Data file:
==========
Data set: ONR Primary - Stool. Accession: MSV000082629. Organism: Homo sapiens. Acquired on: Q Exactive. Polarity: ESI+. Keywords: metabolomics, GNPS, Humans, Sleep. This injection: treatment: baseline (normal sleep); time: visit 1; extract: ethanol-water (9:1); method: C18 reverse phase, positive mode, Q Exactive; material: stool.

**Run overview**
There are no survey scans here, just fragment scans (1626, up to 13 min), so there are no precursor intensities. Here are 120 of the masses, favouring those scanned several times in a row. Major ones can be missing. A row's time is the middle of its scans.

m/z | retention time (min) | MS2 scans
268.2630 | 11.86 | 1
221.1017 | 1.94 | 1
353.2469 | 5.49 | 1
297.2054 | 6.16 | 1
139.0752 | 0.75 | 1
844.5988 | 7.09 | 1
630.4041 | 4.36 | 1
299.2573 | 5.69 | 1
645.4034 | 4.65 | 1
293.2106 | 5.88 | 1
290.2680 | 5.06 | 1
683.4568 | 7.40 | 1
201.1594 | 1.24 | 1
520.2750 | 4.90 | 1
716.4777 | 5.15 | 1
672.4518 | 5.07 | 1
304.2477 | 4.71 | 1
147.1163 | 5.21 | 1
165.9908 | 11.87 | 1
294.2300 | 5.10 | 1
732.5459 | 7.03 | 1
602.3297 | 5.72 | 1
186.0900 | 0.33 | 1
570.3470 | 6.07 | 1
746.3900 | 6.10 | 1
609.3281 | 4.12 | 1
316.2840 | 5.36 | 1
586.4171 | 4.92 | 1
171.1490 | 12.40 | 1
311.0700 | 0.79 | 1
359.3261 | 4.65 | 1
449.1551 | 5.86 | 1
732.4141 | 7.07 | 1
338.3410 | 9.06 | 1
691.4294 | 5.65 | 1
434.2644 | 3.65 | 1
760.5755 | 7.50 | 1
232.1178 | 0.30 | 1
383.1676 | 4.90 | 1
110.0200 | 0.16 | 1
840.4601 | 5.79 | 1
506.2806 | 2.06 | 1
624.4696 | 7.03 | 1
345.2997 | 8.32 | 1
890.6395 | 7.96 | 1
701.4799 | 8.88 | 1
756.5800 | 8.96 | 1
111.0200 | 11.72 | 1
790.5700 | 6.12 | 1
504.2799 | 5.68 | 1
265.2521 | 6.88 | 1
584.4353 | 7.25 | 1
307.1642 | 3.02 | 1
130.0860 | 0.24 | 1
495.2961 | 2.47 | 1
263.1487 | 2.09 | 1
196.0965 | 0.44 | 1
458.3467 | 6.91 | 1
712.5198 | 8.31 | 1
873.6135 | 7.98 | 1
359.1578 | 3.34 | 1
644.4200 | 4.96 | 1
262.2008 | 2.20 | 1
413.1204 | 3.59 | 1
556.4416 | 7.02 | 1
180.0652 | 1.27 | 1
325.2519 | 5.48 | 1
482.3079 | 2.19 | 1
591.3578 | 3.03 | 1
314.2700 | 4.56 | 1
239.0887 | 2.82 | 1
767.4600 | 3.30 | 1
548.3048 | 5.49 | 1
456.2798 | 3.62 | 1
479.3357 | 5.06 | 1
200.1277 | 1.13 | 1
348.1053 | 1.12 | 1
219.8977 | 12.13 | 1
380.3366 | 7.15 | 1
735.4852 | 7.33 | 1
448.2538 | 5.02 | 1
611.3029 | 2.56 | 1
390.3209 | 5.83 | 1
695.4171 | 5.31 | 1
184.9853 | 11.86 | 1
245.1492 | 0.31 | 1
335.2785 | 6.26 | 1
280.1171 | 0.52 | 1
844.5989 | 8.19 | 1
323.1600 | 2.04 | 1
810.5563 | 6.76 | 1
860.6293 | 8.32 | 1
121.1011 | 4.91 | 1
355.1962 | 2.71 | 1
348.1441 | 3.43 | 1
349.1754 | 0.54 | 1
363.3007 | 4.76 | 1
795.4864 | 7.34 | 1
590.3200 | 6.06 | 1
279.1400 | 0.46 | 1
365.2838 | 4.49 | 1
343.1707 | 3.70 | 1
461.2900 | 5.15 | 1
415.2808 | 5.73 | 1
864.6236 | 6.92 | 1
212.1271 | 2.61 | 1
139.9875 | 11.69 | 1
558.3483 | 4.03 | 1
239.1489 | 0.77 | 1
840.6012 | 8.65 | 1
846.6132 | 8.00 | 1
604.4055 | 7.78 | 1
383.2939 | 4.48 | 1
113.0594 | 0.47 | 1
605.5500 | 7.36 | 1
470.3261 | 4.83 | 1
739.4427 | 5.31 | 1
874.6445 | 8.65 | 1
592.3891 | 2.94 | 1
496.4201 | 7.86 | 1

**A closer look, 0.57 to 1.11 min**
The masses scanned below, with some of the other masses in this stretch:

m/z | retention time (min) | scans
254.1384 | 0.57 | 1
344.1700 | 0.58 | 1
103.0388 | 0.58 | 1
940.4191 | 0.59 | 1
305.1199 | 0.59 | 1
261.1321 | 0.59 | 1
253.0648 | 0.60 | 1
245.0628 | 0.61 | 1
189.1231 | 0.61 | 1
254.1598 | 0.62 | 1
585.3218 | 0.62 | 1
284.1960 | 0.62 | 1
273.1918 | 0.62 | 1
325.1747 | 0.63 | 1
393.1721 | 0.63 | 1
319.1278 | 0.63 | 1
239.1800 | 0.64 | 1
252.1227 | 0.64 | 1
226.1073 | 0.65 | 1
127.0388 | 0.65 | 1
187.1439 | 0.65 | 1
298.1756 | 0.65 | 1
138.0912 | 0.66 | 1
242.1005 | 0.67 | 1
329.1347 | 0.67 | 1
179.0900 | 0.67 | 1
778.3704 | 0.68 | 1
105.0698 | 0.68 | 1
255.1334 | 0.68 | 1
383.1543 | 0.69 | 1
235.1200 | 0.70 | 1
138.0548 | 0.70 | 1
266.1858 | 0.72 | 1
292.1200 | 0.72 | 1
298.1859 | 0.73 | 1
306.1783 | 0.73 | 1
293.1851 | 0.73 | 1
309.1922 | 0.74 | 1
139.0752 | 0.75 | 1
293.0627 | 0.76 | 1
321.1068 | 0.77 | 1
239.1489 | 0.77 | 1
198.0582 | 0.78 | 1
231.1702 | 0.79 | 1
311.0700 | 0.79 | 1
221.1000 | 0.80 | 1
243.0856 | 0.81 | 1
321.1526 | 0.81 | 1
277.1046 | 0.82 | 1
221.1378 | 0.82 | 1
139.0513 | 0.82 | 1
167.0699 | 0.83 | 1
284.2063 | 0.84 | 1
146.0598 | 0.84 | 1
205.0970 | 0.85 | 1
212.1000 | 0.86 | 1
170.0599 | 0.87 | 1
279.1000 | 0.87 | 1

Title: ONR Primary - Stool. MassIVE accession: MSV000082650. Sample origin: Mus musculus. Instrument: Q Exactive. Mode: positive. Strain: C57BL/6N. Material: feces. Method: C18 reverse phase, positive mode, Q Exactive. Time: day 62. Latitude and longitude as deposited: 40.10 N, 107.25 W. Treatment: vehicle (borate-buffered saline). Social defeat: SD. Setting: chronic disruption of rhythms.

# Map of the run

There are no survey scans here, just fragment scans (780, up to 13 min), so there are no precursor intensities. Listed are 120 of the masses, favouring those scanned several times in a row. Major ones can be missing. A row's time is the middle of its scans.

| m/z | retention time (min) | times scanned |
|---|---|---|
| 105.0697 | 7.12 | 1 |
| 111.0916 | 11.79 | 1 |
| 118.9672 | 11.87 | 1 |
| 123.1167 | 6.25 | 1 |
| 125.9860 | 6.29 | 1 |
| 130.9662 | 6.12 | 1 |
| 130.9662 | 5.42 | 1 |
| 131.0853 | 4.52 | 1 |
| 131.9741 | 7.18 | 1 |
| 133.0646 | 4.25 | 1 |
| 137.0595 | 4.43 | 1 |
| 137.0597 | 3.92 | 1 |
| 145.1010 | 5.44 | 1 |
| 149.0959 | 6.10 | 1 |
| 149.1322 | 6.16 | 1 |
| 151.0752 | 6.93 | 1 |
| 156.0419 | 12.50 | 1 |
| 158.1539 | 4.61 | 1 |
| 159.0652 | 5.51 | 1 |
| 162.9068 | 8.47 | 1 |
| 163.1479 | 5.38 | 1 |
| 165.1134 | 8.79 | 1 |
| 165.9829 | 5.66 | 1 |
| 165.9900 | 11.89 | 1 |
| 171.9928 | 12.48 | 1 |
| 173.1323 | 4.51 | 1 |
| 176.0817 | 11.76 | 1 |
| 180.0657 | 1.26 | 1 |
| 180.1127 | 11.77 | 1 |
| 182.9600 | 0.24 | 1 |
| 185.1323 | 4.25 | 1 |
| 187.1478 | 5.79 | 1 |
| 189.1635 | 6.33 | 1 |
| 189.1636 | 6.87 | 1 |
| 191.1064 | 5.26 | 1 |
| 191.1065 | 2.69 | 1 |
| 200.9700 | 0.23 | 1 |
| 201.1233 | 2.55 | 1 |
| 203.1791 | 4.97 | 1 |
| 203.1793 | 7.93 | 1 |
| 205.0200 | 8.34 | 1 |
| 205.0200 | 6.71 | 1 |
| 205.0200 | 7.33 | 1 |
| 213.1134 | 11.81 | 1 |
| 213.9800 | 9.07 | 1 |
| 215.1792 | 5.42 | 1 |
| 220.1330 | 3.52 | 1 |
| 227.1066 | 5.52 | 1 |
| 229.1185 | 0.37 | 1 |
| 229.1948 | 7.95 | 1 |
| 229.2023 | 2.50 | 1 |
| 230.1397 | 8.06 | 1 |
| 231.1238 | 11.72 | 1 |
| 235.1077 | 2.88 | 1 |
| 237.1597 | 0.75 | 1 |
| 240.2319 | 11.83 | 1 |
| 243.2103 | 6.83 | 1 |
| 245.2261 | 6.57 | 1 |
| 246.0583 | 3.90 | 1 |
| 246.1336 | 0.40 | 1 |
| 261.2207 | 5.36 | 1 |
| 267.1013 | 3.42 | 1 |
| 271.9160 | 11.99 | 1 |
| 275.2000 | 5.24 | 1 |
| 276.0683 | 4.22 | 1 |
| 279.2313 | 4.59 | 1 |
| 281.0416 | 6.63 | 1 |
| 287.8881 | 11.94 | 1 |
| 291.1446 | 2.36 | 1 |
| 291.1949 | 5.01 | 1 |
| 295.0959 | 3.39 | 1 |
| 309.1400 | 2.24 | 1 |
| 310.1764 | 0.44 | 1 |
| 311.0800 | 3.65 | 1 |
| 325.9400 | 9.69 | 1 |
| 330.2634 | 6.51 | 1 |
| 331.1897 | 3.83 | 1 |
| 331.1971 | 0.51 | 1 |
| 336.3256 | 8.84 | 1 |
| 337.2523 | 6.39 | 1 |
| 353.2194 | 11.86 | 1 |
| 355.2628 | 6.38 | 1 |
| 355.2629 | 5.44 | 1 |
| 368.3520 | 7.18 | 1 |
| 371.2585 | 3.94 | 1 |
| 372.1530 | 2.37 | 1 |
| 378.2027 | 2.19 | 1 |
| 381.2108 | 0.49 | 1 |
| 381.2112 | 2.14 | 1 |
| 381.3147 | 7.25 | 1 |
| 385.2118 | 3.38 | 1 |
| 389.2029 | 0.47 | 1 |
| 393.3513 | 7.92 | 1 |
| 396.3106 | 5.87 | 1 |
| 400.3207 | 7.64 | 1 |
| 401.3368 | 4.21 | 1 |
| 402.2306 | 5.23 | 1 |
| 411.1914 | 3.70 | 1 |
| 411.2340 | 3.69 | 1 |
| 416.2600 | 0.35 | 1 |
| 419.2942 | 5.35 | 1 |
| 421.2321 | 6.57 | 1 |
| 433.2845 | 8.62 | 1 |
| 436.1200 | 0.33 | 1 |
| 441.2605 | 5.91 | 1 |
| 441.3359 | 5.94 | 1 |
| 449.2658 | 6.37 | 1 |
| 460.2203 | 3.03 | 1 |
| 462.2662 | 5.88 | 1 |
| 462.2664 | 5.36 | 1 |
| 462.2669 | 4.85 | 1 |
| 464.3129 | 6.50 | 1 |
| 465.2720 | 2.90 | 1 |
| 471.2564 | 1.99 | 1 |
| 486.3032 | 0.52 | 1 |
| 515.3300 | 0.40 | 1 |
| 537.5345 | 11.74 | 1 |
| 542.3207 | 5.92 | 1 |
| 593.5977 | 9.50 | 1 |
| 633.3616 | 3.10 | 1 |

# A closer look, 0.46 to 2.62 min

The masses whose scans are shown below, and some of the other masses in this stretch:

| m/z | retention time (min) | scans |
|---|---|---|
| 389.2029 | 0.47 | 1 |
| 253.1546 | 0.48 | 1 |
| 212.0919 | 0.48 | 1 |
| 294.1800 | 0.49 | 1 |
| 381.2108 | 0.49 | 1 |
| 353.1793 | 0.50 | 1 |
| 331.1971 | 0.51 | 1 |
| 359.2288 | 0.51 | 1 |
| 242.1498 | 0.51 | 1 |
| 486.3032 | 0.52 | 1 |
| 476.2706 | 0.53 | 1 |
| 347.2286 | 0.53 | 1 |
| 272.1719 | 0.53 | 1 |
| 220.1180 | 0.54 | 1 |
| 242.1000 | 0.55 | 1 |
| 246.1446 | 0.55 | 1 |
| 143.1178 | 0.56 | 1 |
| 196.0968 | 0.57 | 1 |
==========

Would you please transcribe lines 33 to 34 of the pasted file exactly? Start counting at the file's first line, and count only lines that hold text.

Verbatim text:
171.1490 | 12.40 | 1
311.0700 | 0.79 | 1